The breakdown of activities, using slightly different categories, is: 18% teaching, 25% meetings (research and admin, on-camus and Skype/phone/telecon), 25% email/misc, 32% research (most of it in meetings with students/postdocs/collaborators, proof-reading, and my own 30-minute writing sessions). Looking at other weeks, the total time per week remains roughly constant, but the breakdown of what the time is spent on has a lot of variance. So my data point is less precise than Lynne's, but it agrees with a fairly even split among teaching, research, admin and email/misc. The caveat being that we work at Caltech, the land of the low teaching load.

Other profs: How do you spend your time? If you can lend some of your time, please take a look at last week's calendar and give us the breakdown in the comments.

### On the Height of J.J. Barea

Dallas Mavericks point guard J.J. Barea standing between two very tall people (from: Picassa user photoasisphoto).

Congrats to the Dallas Mavericks, who beat the Miami Heat tonight in game six to win the NBA championship.

Okay, with that out of the way, just how tall is the busy-footed Maverick point guard J.J. Barea? He's listed as 6-foot on NBA.com, but no one, not even the sports casters, believes that he can possibly be that tall. He looks like a super-fast Hobbit out there. But could that just be relative scaling, with him standing next to a bunch of extremely tall people? People on Yahoo! Answers think so---I know because I've been Google searching "J.J. Barea Height" for the past 15 minutes.

So I decided to find a photo and settle the issue once and for all.

I then used the basketball as my metric. Wikipedia states that an NBA basketball is 29.5 inches in circumfe…

### Finding Blissful Clarity by Tuning Out

It's been a minute since I've posted here. My last post was back in April, so it has actually been something like 193,000 minutes, but I like how the kids say "it's been a minute," so I'll stick with that.
As I've said before, I use this space to work out the truths in my life. Writing is a valuable way of taking the non-linear jumble of thoughts in my head and linearizing them by putting them down on the page. In short, writing helps me figure things out. However, logical thinking is not the only way of knowing the world. Another way is to recognize, listen to, and trust one's emotions. Yes, emotions are important for figuring things out.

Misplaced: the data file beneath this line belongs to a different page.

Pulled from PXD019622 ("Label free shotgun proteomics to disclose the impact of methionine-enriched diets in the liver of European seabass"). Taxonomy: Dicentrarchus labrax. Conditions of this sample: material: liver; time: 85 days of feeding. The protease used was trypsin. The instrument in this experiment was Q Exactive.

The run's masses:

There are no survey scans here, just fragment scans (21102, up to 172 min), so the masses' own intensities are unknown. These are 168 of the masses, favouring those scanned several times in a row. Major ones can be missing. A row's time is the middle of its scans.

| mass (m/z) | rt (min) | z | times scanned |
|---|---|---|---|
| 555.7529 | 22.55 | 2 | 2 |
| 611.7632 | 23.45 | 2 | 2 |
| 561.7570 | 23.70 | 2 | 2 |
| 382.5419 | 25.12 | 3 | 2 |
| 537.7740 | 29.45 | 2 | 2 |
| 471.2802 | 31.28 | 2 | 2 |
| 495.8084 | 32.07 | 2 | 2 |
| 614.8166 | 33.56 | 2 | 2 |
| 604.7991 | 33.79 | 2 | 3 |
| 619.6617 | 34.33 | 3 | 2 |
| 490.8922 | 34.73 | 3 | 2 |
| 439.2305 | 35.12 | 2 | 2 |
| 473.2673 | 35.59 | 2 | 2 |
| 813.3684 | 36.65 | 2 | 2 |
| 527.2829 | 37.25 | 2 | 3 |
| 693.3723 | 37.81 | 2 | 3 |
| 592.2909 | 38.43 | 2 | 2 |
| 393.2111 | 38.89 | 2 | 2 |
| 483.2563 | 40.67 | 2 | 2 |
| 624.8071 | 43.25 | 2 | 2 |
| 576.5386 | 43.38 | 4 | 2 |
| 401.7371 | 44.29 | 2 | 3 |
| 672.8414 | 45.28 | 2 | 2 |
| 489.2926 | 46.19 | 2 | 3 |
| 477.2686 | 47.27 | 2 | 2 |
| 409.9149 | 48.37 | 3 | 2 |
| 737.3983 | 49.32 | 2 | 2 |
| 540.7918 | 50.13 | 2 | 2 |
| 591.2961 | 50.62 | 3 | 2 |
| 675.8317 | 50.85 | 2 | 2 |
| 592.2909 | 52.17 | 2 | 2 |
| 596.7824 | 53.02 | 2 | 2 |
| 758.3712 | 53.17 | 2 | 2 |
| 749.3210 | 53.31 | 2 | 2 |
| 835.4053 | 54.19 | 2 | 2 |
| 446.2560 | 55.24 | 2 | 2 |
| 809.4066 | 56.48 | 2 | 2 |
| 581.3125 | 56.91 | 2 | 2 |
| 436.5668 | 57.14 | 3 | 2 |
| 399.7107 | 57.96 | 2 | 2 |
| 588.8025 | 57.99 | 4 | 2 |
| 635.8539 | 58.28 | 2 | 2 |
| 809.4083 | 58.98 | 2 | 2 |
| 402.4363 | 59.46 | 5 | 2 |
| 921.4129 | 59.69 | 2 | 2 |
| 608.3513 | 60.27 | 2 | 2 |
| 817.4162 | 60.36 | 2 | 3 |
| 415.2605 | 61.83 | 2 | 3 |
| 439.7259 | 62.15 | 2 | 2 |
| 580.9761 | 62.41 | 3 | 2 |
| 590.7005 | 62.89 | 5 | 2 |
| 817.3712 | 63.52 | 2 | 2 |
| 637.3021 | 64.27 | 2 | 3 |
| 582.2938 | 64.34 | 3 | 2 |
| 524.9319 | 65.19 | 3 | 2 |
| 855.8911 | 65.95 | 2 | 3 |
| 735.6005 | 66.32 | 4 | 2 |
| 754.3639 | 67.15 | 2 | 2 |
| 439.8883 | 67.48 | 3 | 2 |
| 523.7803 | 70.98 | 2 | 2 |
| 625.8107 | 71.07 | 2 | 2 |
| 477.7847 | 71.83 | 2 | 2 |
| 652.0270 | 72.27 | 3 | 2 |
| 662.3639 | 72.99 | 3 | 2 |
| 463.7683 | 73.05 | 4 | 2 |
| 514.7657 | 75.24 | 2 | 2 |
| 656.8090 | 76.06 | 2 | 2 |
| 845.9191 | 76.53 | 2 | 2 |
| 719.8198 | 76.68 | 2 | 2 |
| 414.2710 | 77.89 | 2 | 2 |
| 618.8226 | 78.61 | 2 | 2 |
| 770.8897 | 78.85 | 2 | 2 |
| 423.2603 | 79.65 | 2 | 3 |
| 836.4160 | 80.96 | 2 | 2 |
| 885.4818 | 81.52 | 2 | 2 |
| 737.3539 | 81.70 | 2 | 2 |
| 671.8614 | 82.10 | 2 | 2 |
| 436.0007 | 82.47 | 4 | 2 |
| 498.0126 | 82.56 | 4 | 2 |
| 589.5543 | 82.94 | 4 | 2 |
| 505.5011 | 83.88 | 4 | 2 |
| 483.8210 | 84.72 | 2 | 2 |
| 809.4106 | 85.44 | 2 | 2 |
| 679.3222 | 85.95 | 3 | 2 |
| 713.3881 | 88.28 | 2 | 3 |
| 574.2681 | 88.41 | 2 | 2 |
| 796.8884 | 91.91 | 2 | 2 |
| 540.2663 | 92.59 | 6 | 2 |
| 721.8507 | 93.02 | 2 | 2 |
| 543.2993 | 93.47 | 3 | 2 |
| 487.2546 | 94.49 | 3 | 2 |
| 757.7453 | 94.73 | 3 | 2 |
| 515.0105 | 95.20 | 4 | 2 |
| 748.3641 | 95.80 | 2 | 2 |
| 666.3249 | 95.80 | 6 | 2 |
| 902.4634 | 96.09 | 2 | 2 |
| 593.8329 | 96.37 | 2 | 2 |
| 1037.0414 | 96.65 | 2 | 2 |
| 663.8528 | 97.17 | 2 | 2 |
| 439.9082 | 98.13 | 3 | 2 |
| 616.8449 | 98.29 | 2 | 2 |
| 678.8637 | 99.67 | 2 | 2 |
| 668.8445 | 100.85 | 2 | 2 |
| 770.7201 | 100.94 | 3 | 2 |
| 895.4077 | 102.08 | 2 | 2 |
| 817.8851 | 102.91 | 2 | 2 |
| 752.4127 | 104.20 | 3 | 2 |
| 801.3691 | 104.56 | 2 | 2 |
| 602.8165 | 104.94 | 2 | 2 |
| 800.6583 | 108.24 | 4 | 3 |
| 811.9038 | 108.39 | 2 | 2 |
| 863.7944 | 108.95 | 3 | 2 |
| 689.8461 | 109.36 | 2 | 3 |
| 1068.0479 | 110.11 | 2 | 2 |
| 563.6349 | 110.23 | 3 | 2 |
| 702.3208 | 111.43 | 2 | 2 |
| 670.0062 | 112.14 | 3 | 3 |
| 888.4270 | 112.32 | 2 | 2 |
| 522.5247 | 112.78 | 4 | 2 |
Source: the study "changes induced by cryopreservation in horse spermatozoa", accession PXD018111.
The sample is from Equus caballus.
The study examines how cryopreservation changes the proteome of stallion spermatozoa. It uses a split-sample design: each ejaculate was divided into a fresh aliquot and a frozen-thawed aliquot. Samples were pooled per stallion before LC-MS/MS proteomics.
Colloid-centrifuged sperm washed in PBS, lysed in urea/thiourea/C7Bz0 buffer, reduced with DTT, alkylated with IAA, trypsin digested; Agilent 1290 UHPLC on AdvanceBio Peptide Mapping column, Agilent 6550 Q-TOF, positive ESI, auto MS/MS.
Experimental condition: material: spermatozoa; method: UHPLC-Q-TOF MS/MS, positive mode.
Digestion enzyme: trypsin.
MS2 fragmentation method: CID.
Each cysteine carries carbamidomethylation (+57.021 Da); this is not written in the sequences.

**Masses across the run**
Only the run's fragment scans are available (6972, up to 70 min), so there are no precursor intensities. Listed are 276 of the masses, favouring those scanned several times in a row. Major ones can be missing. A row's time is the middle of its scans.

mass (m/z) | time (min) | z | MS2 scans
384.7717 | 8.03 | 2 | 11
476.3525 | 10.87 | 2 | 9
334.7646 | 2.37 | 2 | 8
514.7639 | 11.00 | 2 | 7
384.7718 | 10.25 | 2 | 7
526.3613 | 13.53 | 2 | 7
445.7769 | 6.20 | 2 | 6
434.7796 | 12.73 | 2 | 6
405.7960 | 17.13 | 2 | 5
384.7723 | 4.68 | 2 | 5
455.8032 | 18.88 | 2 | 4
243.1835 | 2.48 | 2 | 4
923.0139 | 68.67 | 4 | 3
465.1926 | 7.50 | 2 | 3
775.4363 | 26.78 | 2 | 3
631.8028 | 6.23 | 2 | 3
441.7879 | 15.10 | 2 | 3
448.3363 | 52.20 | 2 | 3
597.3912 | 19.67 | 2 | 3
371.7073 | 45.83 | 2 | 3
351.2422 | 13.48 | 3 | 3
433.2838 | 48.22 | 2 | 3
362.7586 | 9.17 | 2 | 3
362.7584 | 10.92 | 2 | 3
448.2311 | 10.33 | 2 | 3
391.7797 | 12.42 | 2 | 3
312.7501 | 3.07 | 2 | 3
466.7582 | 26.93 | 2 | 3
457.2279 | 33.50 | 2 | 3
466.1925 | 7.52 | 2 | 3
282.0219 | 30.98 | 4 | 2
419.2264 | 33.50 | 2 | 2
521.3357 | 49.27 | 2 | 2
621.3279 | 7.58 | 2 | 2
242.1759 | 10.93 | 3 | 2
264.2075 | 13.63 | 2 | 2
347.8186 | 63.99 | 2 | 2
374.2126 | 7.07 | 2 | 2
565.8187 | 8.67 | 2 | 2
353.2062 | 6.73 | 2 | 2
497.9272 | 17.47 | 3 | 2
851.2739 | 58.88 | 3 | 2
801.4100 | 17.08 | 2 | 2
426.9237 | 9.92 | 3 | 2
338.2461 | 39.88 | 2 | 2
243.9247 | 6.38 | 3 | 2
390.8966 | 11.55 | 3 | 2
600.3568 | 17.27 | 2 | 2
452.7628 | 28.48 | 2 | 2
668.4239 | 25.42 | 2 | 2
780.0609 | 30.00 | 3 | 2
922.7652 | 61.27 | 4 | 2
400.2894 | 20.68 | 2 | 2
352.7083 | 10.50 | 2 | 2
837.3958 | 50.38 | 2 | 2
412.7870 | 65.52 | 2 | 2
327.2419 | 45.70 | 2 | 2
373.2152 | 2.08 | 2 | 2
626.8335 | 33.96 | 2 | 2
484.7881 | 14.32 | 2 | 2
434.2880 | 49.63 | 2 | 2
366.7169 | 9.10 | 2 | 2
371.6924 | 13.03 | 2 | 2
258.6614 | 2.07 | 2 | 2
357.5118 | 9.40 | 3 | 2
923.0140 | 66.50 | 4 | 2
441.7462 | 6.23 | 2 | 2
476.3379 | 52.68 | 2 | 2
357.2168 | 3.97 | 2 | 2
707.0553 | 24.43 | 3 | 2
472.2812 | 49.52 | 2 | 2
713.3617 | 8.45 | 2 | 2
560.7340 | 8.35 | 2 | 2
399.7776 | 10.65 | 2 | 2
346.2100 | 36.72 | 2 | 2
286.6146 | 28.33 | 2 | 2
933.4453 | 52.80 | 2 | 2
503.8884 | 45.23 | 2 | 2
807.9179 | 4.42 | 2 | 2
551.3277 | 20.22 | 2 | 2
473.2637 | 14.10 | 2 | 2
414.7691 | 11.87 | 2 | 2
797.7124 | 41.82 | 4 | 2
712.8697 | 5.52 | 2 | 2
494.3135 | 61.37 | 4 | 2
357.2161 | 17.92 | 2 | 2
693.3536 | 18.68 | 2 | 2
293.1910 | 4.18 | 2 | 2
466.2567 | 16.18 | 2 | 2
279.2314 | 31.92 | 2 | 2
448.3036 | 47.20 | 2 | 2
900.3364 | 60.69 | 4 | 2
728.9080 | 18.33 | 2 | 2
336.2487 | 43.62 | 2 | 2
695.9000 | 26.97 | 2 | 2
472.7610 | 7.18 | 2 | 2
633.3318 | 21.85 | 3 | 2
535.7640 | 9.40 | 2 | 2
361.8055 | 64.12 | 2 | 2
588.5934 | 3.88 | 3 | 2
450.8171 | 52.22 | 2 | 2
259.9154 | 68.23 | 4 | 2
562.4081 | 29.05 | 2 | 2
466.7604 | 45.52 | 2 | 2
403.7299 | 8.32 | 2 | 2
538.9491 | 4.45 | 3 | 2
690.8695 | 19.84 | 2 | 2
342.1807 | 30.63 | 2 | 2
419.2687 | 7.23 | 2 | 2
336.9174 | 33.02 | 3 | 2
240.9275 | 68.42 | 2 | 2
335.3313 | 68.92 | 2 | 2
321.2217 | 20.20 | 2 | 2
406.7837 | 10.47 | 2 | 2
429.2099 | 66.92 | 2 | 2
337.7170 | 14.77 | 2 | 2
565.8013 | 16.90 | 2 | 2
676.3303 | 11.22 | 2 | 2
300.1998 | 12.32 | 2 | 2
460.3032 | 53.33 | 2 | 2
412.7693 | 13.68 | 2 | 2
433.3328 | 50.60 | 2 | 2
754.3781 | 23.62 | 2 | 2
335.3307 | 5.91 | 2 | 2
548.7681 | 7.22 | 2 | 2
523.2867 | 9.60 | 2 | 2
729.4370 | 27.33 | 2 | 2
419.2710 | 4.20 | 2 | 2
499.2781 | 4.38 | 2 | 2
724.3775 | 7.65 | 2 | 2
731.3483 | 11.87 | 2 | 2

Back in April, when I last posted here, my emotions were largely characterized by fear, sadness, anger, frustration, confusion and despair. I say largely, because this is what I was feeling on large scales; the world outside of my immediate influence. On smaller scales, where my wife, children and friends reside, I…

### The Force is strong with this one...

Last night we were reviewing multiplication tables with Owen. The family fired off doublets of numbers and Owen confidently multiplied away. In the middle of the review Owen stopped and said, "I noticed something. 2 times 2 is 4. If you subtract 1 it's 3. That's equal to taking 2 and adding 1, and then taking 2 and subtracting 1, and multiplying. So 1 times 3 is 2 times 2 minus 1."

I have to admit, that I didn't quite get it at first. I asked him to repeat with another number and he did with six: "6 times 6 is 36. 36 minus 1 is 35. That's the same as 6-1 times 6+1, which is 35."

Ummmmm....wait. Huh? Lemme see...oh. OH! WOW! Owen figured out

x^2 - 1 = (x - 1) (x +1)

So $6 \times 8 = 7 \times 7 - 1 = (7-1) (7+1) = 48$. That's actually pretty handy!

You can see it in the image above. Look at the elements perpendicular to the diagonal. There's 48 bracketing 49, 35 bracketing 36, etc... After a bit more thought we…